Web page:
We do not travel to see new things, or new places, or even new people. Henry Miller was correct when he said, “One’s destination is never a place, but a new way of seeing.” We want to see things, places, and people differently than we did before. We want to change. We want to become better.
Steinbach has this crazy motto: ‘It’s worth the trip.’ Every place is worth the trip. If we see nothing worth seeing that does not mean that we went to the wrong places. It means we were not worth the trip. We did not bring our minds to the trip and then the trip is worthless. Then it is not worth the trip, but we have no one to blame but ourselves. Henry David Thoreau that great American thinker said, “It is not what you look at that matters, but what you see.”
Thoreau’s friend, Ralph Waldo Emerson, also a great thinker, said, “If we meet no gods, it is because we harbor none. If there is grandeur in you, you will find grandeur in porters and sweeps. He only is rightly immortal, to whom all things are immortal.”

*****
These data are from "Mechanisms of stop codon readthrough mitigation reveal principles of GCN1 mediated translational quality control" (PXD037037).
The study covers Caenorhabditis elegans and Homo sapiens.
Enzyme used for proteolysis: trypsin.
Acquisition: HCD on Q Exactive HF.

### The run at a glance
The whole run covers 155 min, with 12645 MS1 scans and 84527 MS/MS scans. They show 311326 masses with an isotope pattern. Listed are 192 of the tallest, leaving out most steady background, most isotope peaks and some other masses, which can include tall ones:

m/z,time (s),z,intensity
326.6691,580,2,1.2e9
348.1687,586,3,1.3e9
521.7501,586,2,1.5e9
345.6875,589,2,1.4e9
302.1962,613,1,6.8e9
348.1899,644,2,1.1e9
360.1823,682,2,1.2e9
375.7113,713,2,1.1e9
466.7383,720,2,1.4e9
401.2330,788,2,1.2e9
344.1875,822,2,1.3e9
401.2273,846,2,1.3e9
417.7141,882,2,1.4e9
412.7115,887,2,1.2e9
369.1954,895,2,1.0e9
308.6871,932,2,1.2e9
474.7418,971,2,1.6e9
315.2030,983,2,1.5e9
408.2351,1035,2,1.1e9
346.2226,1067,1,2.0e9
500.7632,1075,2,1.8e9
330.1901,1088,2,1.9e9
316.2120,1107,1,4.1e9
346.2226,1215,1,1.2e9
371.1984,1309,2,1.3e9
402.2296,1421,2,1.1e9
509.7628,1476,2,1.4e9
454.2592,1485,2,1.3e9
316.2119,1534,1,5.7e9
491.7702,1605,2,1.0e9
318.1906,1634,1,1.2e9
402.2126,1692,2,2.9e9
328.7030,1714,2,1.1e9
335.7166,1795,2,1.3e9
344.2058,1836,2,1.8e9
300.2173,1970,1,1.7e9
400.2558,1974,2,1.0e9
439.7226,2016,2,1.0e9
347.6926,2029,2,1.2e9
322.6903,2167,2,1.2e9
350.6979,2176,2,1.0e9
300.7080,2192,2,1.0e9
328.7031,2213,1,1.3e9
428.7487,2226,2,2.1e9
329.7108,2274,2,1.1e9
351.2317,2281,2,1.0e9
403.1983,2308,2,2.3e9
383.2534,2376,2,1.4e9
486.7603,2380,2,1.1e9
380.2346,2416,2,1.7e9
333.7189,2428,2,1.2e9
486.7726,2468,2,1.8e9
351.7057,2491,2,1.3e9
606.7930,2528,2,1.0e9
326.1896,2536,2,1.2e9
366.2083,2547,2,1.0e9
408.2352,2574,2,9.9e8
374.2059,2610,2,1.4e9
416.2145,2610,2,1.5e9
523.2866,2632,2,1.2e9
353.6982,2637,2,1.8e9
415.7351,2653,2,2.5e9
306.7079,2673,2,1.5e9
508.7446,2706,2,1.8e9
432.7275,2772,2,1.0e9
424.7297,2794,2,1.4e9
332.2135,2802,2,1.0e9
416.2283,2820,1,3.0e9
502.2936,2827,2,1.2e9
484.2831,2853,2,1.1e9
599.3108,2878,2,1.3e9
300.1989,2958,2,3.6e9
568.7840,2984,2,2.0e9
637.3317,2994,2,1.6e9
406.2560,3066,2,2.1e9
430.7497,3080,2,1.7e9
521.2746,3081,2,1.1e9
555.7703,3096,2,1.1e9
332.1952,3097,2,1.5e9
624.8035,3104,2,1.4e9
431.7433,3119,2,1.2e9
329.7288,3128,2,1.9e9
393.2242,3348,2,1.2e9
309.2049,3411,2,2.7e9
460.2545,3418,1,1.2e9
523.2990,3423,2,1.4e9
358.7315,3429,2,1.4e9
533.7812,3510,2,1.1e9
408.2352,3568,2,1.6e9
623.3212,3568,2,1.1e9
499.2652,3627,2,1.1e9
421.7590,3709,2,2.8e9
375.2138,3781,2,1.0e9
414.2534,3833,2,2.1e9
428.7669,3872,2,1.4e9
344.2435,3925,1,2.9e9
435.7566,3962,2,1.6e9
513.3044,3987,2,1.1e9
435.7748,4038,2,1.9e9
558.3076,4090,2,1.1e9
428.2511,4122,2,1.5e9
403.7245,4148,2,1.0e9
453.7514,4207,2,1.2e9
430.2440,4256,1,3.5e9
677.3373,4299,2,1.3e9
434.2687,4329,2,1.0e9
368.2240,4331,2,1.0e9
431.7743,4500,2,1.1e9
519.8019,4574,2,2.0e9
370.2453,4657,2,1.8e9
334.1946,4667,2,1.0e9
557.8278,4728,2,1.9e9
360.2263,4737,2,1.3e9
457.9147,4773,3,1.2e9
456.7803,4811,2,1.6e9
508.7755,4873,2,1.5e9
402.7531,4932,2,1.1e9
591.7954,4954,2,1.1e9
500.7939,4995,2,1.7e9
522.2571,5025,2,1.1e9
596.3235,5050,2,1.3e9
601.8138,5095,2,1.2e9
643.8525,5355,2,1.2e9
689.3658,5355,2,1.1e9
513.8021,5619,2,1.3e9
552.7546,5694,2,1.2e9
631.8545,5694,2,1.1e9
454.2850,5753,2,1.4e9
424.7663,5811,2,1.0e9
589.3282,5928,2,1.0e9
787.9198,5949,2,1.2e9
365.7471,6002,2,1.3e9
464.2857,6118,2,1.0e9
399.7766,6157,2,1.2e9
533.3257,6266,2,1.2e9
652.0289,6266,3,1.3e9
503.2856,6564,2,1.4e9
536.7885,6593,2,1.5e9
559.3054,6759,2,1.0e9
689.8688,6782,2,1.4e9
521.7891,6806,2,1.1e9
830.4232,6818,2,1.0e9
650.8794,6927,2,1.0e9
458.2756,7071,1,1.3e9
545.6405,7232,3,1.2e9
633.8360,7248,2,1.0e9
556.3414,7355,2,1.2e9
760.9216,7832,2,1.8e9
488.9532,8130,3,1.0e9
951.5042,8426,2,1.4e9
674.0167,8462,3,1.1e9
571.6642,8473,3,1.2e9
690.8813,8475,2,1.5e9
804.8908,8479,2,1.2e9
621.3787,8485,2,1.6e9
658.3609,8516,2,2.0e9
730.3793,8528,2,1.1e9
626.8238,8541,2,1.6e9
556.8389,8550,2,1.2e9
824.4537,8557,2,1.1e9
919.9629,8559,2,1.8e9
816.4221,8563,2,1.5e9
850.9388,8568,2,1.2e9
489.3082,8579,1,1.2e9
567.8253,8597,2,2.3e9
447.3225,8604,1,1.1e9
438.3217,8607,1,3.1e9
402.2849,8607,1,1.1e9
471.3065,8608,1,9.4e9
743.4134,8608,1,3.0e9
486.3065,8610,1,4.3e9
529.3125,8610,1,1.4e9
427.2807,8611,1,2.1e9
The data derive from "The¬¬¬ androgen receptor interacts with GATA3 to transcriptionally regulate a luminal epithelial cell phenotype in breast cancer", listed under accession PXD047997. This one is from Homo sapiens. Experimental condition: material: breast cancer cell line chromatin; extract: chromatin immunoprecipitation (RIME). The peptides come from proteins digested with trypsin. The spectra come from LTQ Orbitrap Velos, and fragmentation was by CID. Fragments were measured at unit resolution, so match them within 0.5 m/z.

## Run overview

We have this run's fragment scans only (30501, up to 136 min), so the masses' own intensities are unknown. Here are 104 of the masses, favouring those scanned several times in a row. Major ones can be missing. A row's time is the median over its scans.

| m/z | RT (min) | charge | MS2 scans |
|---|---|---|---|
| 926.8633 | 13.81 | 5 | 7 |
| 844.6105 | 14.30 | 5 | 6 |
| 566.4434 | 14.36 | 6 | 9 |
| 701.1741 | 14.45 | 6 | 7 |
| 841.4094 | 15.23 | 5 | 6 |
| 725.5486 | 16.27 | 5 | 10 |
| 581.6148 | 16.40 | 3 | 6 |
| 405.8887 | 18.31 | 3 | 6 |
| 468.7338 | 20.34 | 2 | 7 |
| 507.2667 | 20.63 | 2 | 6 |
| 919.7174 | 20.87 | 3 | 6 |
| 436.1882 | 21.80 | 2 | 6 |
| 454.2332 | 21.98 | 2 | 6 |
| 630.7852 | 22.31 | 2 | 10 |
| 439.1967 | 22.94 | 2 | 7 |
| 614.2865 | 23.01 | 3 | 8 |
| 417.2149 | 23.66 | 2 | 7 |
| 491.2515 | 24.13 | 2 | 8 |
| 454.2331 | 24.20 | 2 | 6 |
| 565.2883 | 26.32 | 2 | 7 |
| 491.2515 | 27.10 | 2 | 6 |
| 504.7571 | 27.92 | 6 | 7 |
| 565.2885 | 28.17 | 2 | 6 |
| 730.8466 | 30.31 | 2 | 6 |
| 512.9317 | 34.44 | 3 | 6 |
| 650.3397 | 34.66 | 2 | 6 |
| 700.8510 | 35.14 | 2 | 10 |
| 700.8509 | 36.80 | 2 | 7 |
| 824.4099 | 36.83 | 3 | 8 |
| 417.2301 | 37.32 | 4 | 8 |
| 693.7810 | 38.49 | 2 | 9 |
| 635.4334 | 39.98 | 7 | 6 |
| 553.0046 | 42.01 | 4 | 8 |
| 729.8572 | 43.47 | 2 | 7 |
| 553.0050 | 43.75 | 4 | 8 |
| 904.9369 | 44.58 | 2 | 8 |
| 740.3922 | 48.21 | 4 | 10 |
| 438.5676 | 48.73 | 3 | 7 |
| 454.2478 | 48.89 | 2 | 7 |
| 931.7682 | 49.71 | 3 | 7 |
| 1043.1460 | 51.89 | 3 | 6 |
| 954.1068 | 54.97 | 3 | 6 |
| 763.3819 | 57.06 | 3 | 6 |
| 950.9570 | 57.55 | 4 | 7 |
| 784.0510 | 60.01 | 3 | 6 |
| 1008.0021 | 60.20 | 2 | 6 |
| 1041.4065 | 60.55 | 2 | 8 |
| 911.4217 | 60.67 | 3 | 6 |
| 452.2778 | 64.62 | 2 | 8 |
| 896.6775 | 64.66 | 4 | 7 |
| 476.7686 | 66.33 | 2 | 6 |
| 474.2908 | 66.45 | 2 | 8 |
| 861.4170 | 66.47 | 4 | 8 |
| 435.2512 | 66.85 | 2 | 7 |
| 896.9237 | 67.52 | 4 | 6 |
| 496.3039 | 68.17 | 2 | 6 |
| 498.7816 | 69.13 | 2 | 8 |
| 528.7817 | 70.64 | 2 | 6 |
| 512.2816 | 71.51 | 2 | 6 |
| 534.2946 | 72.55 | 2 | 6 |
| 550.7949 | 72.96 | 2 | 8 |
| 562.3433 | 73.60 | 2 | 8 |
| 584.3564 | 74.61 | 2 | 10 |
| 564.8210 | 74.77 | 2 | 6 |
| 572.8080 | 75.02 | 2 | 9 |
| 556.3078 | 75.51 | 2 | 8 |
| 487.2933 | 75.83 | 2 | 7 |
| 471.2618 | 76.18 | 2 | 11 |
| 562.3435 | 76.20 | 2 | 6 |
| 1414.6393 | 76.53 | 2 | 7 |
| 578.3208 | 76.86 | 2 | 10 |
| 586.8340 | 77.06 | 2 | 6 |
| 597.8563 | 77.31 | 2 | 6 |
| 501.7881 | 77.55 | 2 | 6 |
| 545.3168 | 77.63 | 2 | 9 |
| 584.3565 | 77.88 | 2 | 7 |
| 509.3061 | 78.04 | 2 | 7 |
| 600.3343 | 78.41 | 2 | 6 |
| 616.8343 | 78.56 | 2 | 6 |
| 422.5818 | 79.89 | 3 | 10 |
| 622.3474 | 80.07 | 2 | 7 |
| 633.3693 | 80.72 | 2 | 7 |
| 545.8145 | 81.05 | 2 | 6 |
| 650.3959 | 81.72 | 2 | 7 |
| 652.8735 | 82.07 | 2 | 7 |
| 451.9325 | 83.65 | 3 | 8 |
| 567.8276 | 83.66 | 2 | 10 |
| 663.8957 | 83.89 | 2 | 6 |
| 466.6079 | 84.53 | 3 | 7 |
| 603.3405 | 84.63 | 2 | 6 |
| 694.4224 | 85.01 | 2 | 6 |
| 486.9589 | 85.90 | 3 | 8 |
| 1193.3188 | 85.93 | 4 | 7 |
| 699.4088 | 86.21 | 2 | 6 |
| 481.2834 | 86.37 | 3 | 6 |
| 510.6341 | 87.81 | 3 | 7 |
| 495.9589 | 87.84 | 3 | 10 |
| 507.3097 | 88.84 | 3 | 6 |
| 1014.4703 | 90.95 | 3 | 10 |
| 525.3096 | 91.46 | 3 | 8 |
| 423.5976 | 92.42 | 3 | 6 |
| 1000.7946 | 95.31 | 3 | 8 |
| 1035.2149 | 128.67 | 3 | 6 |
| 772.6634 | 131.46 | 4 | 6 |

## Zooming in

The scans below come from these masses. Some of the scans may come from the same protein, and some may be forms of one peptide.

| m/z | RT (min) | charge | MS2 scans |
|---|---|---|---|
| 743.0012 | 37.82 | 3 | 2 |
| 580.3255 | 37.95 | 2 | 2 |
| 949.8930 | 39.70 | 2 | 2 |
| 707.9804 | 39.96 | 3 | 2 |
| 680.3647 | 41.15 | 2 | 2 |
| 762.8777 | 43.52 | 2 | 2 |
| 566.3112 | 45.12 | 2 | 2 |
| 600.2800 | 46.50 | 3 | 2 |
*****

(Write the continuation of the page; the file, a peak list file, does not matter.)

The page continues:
To do that we have to be open to new experiences. Sometimes that is difficult. But we will be rewarded if we do. One of my favorite philosophers, Albert Camus, who haunted one of the cafés we passed by on trip in Paris, understood this well. He said, “All of a man’s life consists of the search for those few special images in the presence of which his soul first opened.” We want to open up our souls. That’s why we travel.
And once our souls are opened then we can truly see. Then we are able to appreciate what we have back home. It is special too. It also is a place of wonder. If we have learned something on the trip then we can bring that new knowledge to our old home. As T.S. Eliot wisely said,
We shall not cease from exploration
And the end of all our exploring
Will be to arrive where we started
And know the place for the first time
Then we are able to see the extraordinary in the ordinary, which to my view is what great art is all about. Finding the miraculous in the common. I hope I found this on this trip. I think I did. It was truly worth the trip. I can hardly wait for the next trip.